Syrian forces shot dead at least 72 people as they tried to disperse thousands on the streets for "Good Friday" protests to test long-sought freedoms, drawing Western condemnation, activists said.
A picture taken by a mobile phone shows Syrian anti-government protesters holding a banner reading, "National unity: Kurds and Arabs"
A day after President Bashar al-Assad scrapped decades of emergency rule, his forces used live ammunition against demonstrators in several towns and cities nationwide, witnesses and activists told AFP by telephone.
The official SANA news agency said security forces intervened using tear gas and water cannon to "prevent clashes" between protesters and passers-by.
SANA spoke of 10 dead, including police.
"The Syrian security forces committed massacres in several towns and regions today (Friday), so far killing 72 people and wounding hundreds," said the London-based Syrian Human Rights Committee in a statement received by AFP.
Several rights activists also published provisional lists recording the deaths of more than 70 people.
Earlier, witnesses and activists said at least 38 people were killed on one of the bloodiest days since pro-democracy protests erupted in Syria in mid-March.
Ammar Qurabi, chairman of the Syrian National Human Rights Organisation, spoke to AFP of "49 deaths and 20 people reported missing" on Friday.
Rights activists and groups reported 15 killed at Ezreh in the southern Daraa province, hub of the anti-regime protests. They also reported 15 dead in the central city of Homs.
They said another 30 people were killed near Damascus, and the rest were killed in other towns.
Two deaths were earlier reported in the northern city of Hama, site of a government-sponsored massacre of Islamists in 1982, and two more in the main Syrian port of Latakia.
The official SANA news agency spoke of "eight dead and 20 wounded including members of the security forces in an attack by armed criminals in Ezreh," and "two policemen killed and 11 wounded in Homs and Damascus by armed groups."
Friday's death toll was one of the bloodiest in protests for democratic change -- the first since emergency rule was imposed by the ruling Baath Party when it seized power in 1963.
"The Syrian authorities have again responded to peaceful calls for change with bullets and batons," said Malcolm Smart, Amnesty International's Middle East and North Africa director.
"They must immediately halt their attacks on peaceful protesters and instead allow Syrians to gather freely as international law demands."
A coalition of protesters from across Syria earlier issued a list of demands in a statement blasting "attempts by the Syrian tyrannical machine to thwart and circumvent the acquisition of our basic rights and needs."
The White House condemned Friday's violence, calling for action from all sides. "We call on the Syrian government to cease and desist from the use of violence, we call on all sides to cease and desist from the use of violence," it said.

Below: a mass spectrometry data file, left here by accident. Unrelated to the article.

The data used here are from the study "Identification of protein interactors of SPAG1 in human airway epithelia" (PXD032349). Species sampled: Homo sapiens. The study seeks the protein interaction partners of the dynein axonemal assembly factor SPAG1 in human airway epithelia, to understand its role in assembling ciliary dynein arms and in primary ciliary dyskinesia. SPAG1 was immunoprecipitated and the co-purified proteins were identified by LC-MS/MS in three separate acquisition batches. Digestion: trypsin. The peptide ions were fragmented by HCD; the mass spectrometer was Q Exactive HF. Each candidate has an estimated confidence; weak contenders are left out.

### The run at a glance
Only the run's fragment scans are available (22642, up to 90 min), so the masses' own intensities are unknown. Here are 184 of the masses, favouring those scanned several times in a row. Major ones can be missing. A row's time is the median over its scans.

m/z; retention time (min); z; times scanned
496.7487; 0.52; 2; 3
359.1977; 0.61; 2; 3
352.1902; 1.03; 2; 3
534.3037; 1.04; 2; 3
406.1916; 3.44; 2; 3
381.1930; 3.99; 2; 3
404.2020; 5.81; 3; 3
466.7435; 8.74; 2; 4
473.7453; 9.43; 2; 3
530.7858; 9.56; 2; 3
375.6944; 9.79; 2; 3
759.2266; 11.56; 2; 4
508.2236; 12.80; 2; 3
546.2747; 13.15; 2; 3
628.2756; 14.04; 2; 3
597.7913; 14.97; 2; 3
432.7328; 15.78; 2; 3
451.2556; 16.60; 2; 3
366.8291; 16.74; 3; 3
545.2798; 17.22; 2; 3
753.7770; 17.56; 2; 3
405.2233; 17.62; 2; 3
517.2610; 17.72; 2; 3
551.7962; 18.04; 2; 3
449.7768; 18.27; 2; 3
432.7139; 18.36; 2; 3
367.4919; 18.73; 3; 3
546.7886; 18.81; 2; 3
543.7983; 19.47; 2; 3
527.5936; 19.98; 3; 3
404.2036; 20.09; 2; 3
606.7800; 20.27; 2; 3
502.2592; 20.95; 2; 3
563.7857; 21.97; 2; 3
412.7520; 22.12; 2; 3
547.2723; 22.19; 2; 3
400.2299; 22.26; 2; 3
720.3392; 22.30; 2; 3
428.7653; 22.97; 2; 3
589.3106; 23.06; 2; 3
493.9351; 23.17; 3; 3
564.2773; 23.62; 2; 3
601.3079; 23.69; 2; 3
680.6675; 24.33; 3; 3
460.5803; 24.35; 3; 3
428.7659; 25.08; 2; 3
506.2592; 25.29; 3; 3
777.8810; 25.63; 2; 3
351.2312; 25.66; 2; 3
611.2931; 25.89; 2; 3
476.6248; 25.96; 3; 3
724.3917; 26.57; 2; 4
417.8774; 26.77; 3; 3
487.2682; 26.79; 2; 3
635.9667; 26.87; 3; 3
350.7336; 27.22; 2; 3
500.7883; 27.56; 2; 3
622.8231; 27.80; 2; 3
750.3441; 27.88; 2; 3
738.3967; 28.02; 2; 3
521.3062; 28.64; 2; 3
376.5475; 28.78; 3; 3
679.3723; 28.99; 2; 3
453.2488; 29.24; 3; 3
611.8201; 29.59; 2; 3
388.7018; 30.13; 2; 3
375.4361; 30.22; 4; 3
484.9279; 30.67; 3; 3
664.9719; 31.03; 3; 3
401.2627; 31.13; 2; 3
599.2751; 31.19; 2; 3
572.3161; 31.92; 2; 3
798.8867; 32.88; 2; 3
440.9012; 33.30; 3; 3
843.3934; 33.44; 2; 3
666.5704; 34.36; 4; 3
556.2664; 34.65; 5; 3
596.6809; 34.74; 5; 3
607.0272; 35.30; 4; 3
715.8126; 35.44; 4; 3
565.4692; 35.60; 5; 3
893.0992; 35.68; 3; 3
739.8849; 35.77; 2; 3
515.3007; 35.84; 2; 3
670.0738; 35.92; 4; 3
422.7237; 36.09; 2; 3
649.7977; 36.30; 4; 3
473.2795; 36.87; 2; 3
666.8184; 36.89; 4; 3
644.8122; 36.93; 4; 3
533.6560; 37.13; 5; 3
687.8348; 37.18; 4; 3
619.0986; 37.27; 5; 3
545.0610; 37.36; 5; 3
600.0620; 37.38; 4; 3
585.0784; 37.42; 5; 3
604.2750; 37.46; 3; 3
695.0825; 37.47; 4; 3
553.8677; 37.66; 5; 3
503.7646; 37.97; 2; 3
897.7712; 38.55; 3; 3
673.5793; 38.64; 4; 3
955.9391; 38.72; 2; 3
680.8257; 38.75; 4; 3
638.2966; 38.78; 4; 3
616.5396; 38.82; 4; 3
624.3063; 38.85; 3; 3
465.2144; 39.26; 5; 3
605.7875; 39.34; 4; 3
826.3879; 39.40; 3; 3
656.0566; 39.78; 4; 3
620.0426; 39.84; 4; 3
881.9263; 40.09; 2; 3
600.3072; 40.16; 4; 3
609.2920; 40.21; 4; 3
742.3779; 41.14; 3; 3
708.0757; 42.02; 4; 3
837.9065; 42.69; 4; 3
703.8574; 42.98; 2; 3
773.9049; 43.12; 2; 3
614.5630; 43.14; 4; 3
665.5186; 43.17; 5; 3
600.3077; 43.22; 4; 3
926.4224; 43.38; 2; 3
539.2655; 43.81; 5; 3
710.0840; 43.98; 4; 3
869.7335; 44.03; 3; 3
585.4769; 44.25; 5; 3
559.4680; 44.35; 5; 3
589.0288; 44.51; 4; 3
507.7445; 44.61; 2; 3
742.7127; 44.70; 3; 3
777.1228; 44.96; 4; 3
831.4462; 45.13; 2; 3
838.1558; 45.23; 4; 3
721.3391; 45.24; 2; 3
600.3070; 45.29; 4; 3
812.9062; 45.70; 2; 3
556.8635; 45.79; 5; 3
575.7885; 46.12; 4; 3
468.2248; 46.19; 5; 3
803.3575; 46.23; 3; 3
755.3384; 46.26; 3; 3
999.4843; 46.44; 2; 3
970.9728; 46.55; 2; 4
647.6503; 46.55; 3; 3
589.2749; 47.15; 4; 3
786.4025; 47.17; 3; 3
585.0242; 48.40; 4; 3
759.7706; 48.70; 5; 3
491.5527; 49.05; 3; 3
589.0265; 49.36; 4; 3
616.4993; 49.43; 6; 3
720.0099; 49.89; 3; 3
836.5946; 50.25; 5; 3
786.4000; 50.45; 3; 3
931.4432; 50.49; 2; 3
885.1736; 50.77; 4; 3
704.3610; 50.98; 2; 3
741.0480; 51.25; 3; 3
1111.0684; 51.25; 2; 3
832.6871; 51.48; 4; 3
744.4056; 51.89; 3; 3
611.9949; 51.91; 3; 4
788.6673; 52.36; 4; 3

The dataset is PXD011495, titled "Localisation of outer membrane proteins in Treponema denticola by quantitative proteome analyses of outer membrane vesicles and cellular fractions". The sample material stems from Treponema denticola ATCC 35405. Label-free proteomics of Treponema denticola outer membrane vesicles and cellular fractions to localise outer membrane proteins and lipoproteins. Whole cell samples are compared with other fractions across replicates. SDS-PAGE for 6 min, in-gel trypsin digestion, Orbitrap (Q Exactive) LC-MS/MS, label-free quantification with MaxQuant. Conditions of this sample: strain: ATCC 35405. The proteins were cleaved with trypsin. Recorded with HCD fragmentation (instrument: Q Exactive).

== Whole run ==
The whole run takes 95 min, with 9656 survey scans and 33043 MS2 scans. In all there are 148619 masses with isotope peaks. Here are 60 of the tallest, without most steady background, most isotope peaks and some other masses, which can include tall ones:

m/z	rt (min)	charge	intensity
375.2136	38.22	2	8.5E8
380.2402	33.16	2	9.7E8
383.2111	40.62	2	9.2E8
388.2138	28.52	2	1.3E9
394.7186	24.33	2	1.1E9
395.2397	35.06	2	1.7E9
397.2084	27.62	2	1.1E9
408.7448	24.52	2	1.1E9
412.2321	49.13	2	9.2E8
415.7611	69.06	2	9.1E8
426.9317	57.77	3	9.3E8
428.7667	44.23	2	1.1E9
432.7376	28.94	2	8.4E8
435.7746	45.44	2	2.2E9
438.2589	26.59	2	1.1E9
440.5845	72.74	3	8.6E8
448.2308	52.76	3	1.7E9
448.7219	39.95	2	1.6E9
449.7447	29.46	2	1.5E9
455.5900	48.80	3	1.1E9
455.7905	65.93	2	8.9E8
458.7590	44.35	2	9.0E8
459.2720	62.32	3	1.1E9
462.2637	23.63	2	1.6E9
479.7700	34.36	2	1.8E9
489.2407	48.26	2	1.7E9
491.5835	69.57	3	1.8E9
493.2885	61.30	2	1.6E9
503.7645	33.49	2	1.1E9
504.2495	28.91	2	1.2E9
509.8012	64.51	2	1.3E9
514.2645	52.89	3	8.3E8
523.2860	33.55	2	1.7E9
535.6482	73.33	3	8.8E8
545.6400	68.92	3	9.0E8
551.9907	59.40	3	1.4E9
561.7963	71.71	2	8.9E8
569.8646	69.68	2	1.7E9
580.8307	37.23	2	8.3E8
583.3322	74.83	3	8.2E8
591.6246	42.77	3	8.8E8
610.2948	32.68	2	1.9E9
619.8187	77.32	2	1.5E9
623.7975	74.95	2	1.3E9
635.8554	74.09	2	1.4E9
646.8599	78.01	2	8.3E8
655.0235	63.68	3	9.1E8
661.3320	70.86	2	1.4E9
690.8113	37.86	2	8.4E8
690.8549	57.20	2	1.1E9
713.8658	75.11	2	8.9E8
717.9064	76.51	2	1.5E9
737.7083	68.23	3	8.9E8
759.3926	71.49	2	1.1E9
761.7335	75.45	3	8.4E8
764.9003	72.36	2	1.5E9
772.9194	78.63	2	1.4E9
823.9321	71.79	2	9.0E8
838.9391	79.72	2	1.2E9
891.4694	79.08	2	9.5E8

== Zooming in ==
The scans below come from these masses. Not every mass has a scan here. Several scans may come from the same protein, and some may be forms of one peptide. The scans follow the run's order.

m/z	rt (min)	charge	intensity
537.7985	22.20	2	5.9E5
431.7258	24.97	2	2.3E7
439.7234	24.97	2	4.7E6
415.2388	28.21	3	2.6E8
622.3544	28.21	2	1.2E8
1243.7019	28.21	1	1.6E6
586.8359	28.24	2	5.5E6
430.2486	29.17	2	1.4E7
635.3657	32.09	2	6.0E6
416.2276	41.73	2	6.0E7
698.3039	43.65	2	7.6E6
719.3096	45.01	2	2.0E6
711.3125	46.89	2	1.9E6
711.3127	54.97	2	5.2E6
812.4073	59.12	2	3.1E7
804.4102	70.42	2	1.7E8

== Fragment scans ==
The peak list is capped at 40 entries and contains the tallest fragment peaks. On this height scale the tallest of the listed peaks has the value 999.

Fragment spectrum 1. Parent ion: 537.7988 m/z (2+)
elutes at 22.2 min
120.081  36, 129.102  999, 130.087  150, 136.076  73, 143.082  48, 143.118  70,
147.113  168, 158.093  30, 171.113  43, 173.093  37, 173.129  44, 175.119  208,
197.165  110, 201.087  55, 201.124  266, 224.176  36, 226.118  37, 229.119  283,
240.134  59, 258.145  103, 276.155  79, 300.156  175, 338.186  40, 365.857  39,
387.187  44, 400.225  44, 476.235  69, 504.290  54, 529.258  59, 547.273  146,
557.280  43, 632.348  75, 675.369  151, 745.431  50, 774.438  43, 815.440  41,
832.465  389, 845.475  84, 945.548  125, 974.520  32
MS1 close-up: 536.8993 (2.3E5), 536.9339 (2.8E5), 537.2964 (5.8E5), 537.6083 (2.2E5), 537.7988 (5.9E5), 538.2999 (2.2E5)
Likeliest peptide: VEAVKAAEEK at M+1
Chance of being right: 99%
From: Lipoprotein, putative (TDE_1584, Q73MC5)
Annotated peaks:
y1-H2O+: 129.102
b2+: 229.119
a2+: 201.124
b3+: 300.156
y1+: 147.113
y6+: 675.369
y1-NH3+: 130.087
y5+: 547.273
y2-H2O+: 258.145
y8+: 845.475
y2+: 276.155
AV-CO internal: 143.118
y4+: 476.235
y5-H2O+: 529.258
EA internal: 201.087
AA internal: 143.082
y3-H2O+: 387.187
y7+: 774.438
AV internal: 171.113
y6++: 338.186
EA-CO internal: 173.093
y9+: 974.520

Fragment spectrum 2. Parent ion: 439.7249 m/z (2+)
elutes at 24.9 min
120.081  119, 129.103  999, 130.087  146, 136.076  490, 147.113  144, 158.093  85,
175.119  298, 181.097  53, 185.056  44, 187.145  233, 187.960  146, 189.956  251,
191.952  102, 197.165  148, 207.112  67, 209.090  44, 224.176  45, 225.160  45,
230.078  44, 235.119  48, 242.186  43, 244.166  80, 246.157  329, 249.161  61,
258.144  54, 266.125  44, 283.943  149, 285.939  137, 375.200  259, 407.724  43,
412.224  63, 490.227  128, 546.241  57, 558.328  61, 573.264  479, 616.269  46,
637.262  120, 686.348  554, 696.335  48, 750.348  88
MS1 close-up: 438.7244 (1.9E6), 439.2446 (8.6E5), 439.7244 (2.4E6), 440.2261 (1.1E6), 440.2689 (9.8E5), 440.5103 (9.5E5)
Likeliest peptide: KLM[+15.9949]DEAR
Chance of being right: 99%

British Foreign Secretary William Hague condemned the "unacceptable" killing of demonstrators and called for emergency law to be lifted in practice, not just in theory.
"Political reforms should be brought forward and implemented without delay. The emergency law should be lifted in practice, not just in word," he said.
SANA said security forces "intervened" using tear gas and water cannon "to prevent clashes between protesters and citizens and protect public property."
Thousands of protesters swarmed the mainly Kurdish city of Qamishli in northeastern Syria and Banias in the north.
Protesters in Zabadani, northwest of Damascus, called for Assad's regime to quit and also chanted slogans hostile to key regional Syria allies Iran and the Lebanese Shiite group Hezbollah, witnesses said.
About 200 people chanting "freedom, freedom" marched in central Damascus but were quickly dispersed by police, said an activist, while 100 who protested in the central city of Raqqa were scattered by baton-wielding pro-regime supporters, lawyer Abdullah Khalil said.
Assad, in power since replacing his father Hafez as president in 2000, issued decrees Thursday scrapping emergency rule, abolishing the state security court and allowing citizens to hold peaceful demonstrations.
But his detractors said the moves were not enough, and the so-called Syrian Local Coordinating Committees of protesters made a raft of demands, urging a halt to the torture, killings and arrests of protesters.
Friday's protests came after a call by Facebook group The Syrian Revolution 2011 for rallies spanning the Christian and Muslim faiths on "Good Friday," which commemorates Jesus Christ's crucifixion.
Friday is also the Muslim day of rest when the biggest demonstrations have been staged across Syria after weekly prayers.
Assad's scrapping of emergency rule and abolition of the state security court was the latest in a series of concessions over the past month to placate protesters.
Before Friday, security forces and plain-clothes police had killed about 220 people in a brutal crackdown on the protests.